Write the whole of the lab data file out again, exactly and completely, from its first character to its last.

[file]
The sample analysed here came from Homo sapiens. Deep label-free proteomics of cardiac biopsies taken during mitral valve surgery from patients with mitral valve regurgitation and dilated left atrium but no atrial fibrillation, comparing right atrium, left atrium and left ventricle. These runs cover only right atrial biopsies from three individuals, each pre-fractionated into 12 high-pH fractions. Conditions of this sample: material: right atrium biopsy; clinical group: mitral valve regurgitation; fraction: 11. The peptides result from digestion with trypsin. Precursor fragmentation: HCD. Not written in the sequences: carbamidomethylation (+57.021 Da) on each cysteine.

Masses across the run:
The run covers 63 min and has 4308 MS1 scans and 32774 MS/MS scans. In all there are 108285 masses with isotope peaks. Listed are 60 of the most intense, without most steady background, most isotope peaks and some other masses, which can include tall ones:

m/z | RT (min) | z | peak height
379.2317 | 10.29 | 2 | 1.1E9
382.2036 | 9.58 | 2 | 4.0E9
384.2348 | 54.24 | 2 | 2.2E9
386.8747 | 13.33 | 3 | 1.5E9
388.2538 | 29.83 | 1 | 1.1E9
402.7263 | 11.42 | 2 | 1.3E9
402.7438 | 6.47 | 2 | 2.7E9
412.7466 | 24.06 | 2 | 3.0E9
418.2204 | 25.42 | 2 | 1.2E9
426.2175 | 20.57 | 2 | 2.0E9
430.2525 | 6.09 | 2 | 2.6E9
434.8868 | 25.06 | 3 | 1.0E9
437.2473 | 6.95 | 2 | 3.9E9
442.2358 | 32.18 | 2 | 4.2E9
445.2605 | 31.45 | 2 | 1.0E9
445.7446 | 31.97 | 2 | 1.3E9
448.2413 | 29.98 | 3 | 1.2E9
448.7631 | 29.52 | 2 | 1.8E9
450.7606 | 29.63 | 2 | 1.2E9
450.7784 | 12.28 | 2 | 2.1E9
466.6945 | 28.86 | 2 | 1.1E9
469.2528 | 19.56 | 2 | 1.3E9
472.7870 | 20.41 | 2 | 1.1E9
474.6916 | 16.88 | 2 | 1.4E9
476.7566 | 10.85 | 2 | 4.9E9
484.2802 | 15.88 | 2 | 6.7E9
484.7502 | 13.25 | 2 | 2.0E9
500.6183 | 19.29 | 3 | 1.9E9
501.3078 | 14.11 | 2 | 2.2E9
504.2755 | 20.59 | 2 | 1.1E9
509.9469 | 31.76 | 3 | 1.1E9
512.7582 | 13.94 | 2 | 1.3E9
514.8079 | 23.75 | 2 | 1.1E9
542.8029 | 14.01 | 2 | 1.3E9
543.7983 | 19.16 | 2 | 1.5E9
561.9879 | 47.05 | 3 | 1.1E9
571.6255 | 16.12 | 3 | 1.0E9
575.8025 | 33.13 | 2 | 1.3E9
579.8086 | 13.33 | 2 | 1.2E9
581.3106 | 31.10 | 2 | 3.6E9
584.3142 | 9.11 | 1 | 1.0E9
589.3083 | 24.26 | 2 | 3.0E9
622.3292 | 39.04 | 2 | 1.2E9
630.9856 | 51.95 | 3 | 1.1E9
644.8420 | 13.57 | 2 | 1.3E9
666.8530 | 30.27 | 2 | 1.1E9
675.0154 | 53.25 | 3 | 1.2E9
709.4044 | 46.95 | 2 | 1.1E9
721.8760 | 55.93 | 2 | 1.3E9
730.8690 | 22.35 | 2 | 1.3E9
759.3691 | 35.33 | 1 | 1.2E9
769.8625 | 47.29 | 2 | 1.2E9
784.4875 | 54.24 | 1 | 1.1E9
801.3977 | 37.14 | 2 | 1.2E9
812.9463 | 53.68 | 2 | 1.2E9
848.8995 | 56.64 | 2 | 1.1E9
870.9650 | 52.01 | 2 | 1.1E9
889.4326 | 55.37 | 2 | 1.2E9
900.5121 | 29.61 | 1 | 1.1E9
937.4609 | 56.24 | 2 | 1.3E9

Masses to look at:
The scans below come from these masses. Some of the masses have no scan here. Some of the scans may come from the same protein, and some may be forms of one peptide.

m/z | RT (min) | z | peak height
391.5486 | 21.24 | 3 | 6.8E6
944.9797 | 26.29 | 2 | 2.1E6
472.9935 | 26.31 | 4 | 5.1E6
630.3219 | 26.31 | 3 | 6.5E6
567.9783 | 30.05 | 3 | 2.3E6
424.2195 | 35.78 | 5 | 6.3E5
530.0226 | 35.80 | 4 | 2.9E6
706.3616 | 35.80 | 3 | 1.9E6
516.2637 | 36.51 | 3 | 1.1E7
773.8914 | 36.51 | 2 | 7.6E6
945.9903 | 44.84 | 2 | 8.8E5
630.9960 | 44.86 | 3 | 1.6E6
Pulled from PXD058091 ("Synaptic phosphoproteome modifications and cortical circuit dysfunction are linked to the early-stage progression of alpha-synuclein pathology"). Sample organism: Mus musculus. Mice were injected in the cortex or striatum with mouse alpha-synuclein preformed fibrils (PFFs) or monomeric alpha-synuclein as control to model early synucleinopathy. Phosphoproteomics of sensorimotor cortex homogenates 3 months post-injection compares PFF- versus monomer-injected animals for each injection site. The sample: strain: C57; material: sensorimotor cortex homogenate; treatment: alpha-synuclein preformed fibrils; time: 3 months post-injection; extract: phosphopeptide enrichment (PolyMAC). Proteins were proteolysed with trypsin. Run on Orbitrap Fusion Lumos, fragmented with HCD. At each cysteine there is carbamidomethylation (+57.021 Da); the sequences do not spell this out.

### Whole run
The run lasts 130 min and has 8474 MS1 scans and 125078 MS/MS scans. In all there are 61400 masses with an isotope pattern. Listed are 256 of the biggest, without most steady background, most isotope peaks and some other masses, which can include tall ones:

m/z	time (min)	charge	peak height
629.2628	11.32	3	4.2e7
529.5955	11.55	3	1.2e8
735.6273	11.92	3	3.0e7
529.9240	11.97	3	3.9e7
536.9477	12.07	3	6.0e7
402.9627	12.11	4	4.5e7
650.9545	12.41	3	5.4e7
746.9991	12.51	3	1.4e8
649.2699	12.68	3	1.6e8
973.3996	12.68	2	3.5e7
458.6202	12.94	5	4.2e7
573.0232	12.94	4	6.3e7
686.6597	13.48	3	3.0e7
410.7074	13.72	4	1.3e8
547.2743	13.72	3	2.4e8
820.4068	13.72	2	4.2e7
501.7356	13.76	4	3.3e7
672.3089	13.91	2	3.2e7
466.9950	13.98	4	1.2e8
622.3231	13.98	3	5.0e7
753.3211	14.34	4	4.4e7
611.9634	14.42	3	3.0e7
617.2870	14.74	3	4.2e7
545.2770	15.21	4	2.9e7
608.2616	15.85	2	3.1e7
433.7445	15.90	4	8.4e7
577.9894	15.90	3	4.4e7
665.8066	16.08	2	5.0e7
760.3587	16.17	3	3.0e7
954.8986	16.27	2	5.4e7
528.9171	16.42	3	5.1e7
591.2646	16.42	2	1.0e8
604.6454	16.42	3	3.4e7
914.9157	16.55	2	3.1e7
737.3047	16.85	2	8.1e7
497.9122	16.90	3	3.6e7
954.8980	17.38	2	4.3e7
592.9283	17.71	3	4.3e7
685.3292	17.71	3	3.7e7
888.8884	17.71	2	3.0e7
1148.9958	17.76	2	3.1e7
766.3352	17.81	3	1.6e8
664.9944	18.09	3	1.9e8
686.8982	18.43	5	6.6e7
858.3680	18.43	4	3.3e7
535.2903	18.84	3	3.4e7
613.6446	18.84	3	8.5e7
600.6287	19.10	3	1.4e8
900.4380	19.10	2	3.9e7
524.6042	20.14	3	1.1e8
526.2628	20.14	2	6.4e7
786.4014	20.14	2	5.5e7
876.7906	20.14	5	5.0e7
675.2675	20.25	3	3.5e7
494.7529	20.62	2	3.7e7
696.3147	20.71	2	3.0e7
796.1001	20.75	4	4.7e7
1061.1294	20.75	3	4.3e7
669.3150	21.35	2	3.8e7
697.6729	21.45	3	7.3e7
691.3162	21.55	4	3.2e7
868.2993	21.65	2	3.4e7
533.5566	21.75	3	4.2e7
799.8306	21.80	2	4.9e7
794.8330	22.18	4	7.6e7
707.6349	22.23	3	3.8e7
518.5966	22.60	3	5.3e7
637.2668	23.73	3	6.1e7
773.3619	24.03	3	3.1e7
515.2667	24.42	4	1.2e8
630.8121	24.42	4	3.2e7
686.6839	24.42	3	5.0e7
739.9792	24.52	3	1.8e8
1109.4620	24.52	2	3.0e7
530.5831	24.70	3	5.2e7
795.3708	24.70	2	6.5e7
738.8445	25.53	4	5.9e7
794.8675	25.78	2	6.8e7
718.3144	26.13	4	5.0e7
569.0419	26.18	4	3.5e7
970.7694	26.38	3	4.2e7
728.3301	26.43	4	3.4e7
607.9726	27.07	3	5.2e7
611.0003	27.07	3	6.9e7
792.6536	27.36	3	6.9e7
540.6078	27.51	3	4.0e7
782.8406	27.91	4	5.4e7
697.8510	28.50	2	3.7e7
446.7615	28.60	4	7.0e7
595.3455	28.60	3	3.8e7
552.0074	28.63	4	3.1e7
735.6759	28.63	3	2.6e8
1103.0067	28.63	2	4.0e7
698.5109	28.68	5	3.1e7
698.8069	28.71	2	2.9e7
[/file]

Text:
The sample analysed here came from Homo sapiens. Deep label-free proteomics of cardiac biopsies taken during mitral valve surgery from patients with mitral valve regurgitation and dilated left atrium but no atrial fibrillation, comparing right atrium, left atrium and left ventricle. These runs cover only right atrial biopsies from three individuals, each pre-fractionated into 12 high-pH fractions. Conditions of this sample: material: right atrium biopsy; clinical group: mitral valve regurgitation; fraction: 11. The peptides result from digestion with trypsin. Precursor fragmentation: HCD. Not written in the sequences: carbamidomethylation (+57.021 Da) on each cysteine.

Masses across the run:
The run covers 63 min and has 4308 MS1 scans and 32774 MS/MS scans. In all there are 108285 masses with isotope peaks. Listed are 60 of the most intense, without most steady background, most isotope peaks and some other masses, which can include tall ones:

m/z | RT (min) | z | peak height
379.2317 | 10.29 | 2 | 1.1E9
382.2036 | 9.58 | 2 | 4.0E9
384.2348 | 54.24 | 2 | 2.2E9
386.8747 | 13.33 | 3 | 1.5E9
388.2538 | 29.83 | 1 | 1.1E9
402.7263 | 11.42 | 2 | 1.3E9
402.7438 | 6.47 | 2 | 2.7E9
412.7466 | 24.06 | 2 | 3.0E9
418.2204 | 25.42 | 2 | 1.2E9
426.2175 | 20.57 | 2 | 2.0E9
430.2525 | 6.09 | 2 | 2.6E9
434.8868 | 25.06 | 3 | 1.0E9
437.2473 | 6.95 | 2 | 3.9E9
442.2358 | 32.18 | 2 | 4.2E9
445.2605 | 31.45 | 2 | 1.0E9
445.7446 | 31.97 | 2 | 1.3E9
448.2413 | 29.98 | 3 | 1.2E9
448.7631 | 29.52 | 2 | 1.8E9
450.7606 | 29.63 | 2 | 1.2E9
450.7784 | 12.28 | 2 | 2.1E9
466.6945 | 28.86 | 2 | 1.1E9
469.2528 | 19.56 | 2 | 1.3E9
472.7870 | 20.41 | 2 | 1.1E9
474.6916 | 16.88 | 2 | 1.4E9
476.7566 | 10.85 | 2 | 4.9E9
484.2802 | 15.88 | 2 | 6.7E9
484.7502 | 13.25 | 2 | 2.0E9
500.6183 | 19.29 | 3 | 1.9E9
501.3078 | 14.11 | 2 | 2.2E9
504.2755 | 20.59 | 2 | 1.1E9
509.9469 | 31.76 | 3 | 1.1E9
512.7582 | 13.94 | 2 | 1.3E9
514.8079 | 23.75 | 2 | 1.1E9
542.8029 | 14.01 | 2 | 1.3E9
543.7983 | 19.16 | 2 | 1.5E9
561.9879 | 47.05 | 3 | 1.1E9
571.6255 | 16.12 | 3 | 1.0E9
575.8025 | 33.13 | 2 | 1.3E9
579.8086 | 13.33 | 2 | 1.2E9
581.3106 | 31.10 | 2 | 3.6E9
584.3142 | 9.11 | 1 | 1.0E9
589.3083 | 24.26 | 2 | 3.0E9
622.3292 | 39.04 | 2 | 1.2E9
630.9856 | 51.95 | 3 | 1.1E9
644.8420 | 13.57 | 2 | 1.3E9
666.8530 | 30.27 | 2 | 1.1E9
675.0154 | 53.25 | 3 | 1.2E9
709.4044 | 46.95 | 2 | 1.1E9
721.8760 | 55.93 | 2 | 1.3E9
730.8690 | 22.35 | 2 | 1.3E9
759.3691 | 35.33 | 1 | 1.2E9
769.8625 | 47.29 | 2 | 1.2E9
784.4875 | 54.24 | 1 | 1.1E9
801.3977 | 37.14 | 2 | 1.2E9
812.9463 | 53.68 | 2 | 1.2E9
848.8995 | 56.64 | 2 | 1.1E9
870.9650 | 52.01 | 2 | 1.1E9
889.4326 | 55.37 | 2 | 1.2E9
900.5121 | 29.61 | 1 | 1.1E9
937.4609 | 56.24 | 2 | 1.3E9

Masses to look at:
The scans below come from these masses. Some of the masses have no scan here. Some of the scans may come from the same protein, and some may be forms of one peptide.

m/z | RT (min) | z | peak height
391.5486 | 21.24 | 3 | 6.8E6
944.9797 | 26.29 | 2 | 2.1E6
472.9935 | 26.31 | 4 | 5.1E6
630.3219 | 26.31 | 3 | 6.5E6
567.9783 | 30.05 | 3 | 2.3E6
424.2195 | 35.78 | 5 | 6.3E5
530.0226 | 35.80 | 4 | 2.9E6
706.3616 | 35.80 | 3 | 1.9E6
516.2637 | 36.51 | 3 | 1.1E7
773.8914 | 36.51 | 2 | 7.6E6
945.9903 | 44.84 | 2 | 8.8E5
630.9960 | 44.86 | 3 | 1.6E6
Pulled from PXD058091 ("Synaptic phosphoproteome modifications and cortical circuit dysfunction are linked to the early-stage progression of alpha-synuclein pathology"). Sample organism: Mus musculus. Mice were injected in the cortex or striatum with mouse alpha-synuclein preformed fibrils (PFFs) or monomeric alpha-synuclein as control to model early synucleinopathy. Phosphoproteomics of sensorimotor cortex homogenates 3 months post-injection compares PFF- versus monomer-injected animals for each injection site. The sample: strain: C57; material: sensorimotor cortex homogenate; treatment: alpha-synuclein preformed fibrils; time: 3 months post-injection; extract: phosphopeptide enrichment (PolyMAC). Proteins were proteolysed with trypsin. Run on Orbitrap Fusion Lumos, fragmented with HCD. At each cysteine there is carbamidomethylation (+57.021 Da); the sequences do not spell this out.

### Whole run
The run lasts 130 min and has 8474 MS1 scans and 125078 MS/MS scans. In all there are 61400 masses with an isotope pattern. Listed are 256 of the biggest, without most steady background, most isotope peaks and some other masses, which can include tall ones:

m/z	time (min)	charge	peak height
629.2628	11.32	3	4.2e7
529.5955	11.55	3	1.2e8
735.6273	11.92	3	3.0e7
529.9240	11.97	3	3.9e7
536.9477	12.07	3	6.0e7
402.9627	12.11	4	4.5e7
650.9545	12.41	3	5.4e7
746.9991	12.51	3	1.4e8
649.2699	12.68	3	1.6e8
973.3996	12.68	2	3.5e7
458.6202	12.94	5	4.2e7
573.0232	12.94	4	6.3e7
686.6597	13.48	3	3.0e7
410.7074	13.72	4	1.3e8
547.2743	13.72	3	2.4e8
820.4068	13.72	2	4.2e7
501.7356	13.76	4	3.3e7
672.3089	13.91	2	3.2e7
466.9950	13.98	4	1.2e8
622.3231	13.98	3	5.0e7
753.3211	14.34	4	4.4e7
611.9634	14.42	3	3.0e7
617.2870	14.74	3	4.2e7
545.2770	15.21	4	2.9e7
608.2616	15.85	2	3.1e7
433.7445	15.90	4	8.4e7
577.9894	15.90	3	4.4e7
665.8066	16.08	2	5.0e7
760.3587	16.17	3	3.0e7
954.8986	16.27	2	5.4e7
528.9171	16.42	3	5.1e7
591.2646	16.42	2	1.0e8
604.6454	16.42	3	3.4e7
914.9157	16.55	2	3.1e7
737.3047	16.85	2	8.1e7
497.9122	16.90	3	3.6e7
954.8980	17.38	2	4.3e7
592.9283	17.71	3	4.3e7
685.3292	17.71	3	3.7e7
888.8884	17.71	2	3.0e7
1148.9958	17.76	2	3.1e7
766.3352	17.81	3	1.6e8
664.9944	18.09	3	1.9e8
686.8982	18.43	5	6.6e7
858.3680	18.43	4	3.3e7
535.2903	18.84	3	3.4e7
613.6446	18.84	3	8.5e7
600.6287	19.10	3	1.4e8
900.4380	19.10	2	3.9e7
524.6042	20.14	3	1.1e8
526.2628	20.14	2	6.4e7
786.4014	20.14	2	5.5e7
876.7906	20.14	5	5.0e7
675.2675	20.25	3	3.5e7
494.7529	20.62	2	3.7e7
696.3147	20.71	2	3.0e7
796.1001	20.75	4	4.7e7
1061.1294	20.75	3	4.3e7
669.3150	21.35	2	3.8e7
697.6729	21.45	3	7.3e7
691.3162	21.55	4	3.2e7
868.2993	21.65	2	3.4e7
533.5566	21.75	3	4.2e7
799.8306	21.80	2	4.9e7
794.8330	22.18	4	7.6e7
707.6349	22.23	3	3.8e7
518.5966	22.60	3	5.3e7
637.2668	23.73	3	6.1e7
773.3619	24.03	3	3.1e7
515.2667	24.42	4	1.2e8
630.8121	24.42	4	3.2e7
686.6839	24.42	3	5.0e7
739.9792	24.52	3	1.8e8
1109.4620	24.52	2	3.0e7
530.5831	24.70	3	5.2e7
795.3708	24.70	2	6.5e7
738.8445	25.53	4	5.9e7
794.8675	25.78	2	6.8e7
718.3144	26.13	4	5.0e7
569.0419	26.18	4	3.5e7
970.7694	26.38	3	4.2e7
728.3301	26.43	4	3.4e7
607.9726	27.07	3	5.2e7
611.0003	27.07	3	6.9e7
792.6536	27.36	3	6.9e7
540.6078	27.51	3	4.0e7
782.8406	27.91	4	5.4e7
697.8510	28.50	2	3.7e7
446.7615	28.60	4	7.0e7
595.3455	28.60	3	3.8e7
552.0074	28.63	4	3.1e7
735.6759	28.63	3	2.6e8
1103.0067	28.63	2	4.0e7
698.5109	28.68	5	3.1e7
698.8069	28.71	2	2.9e7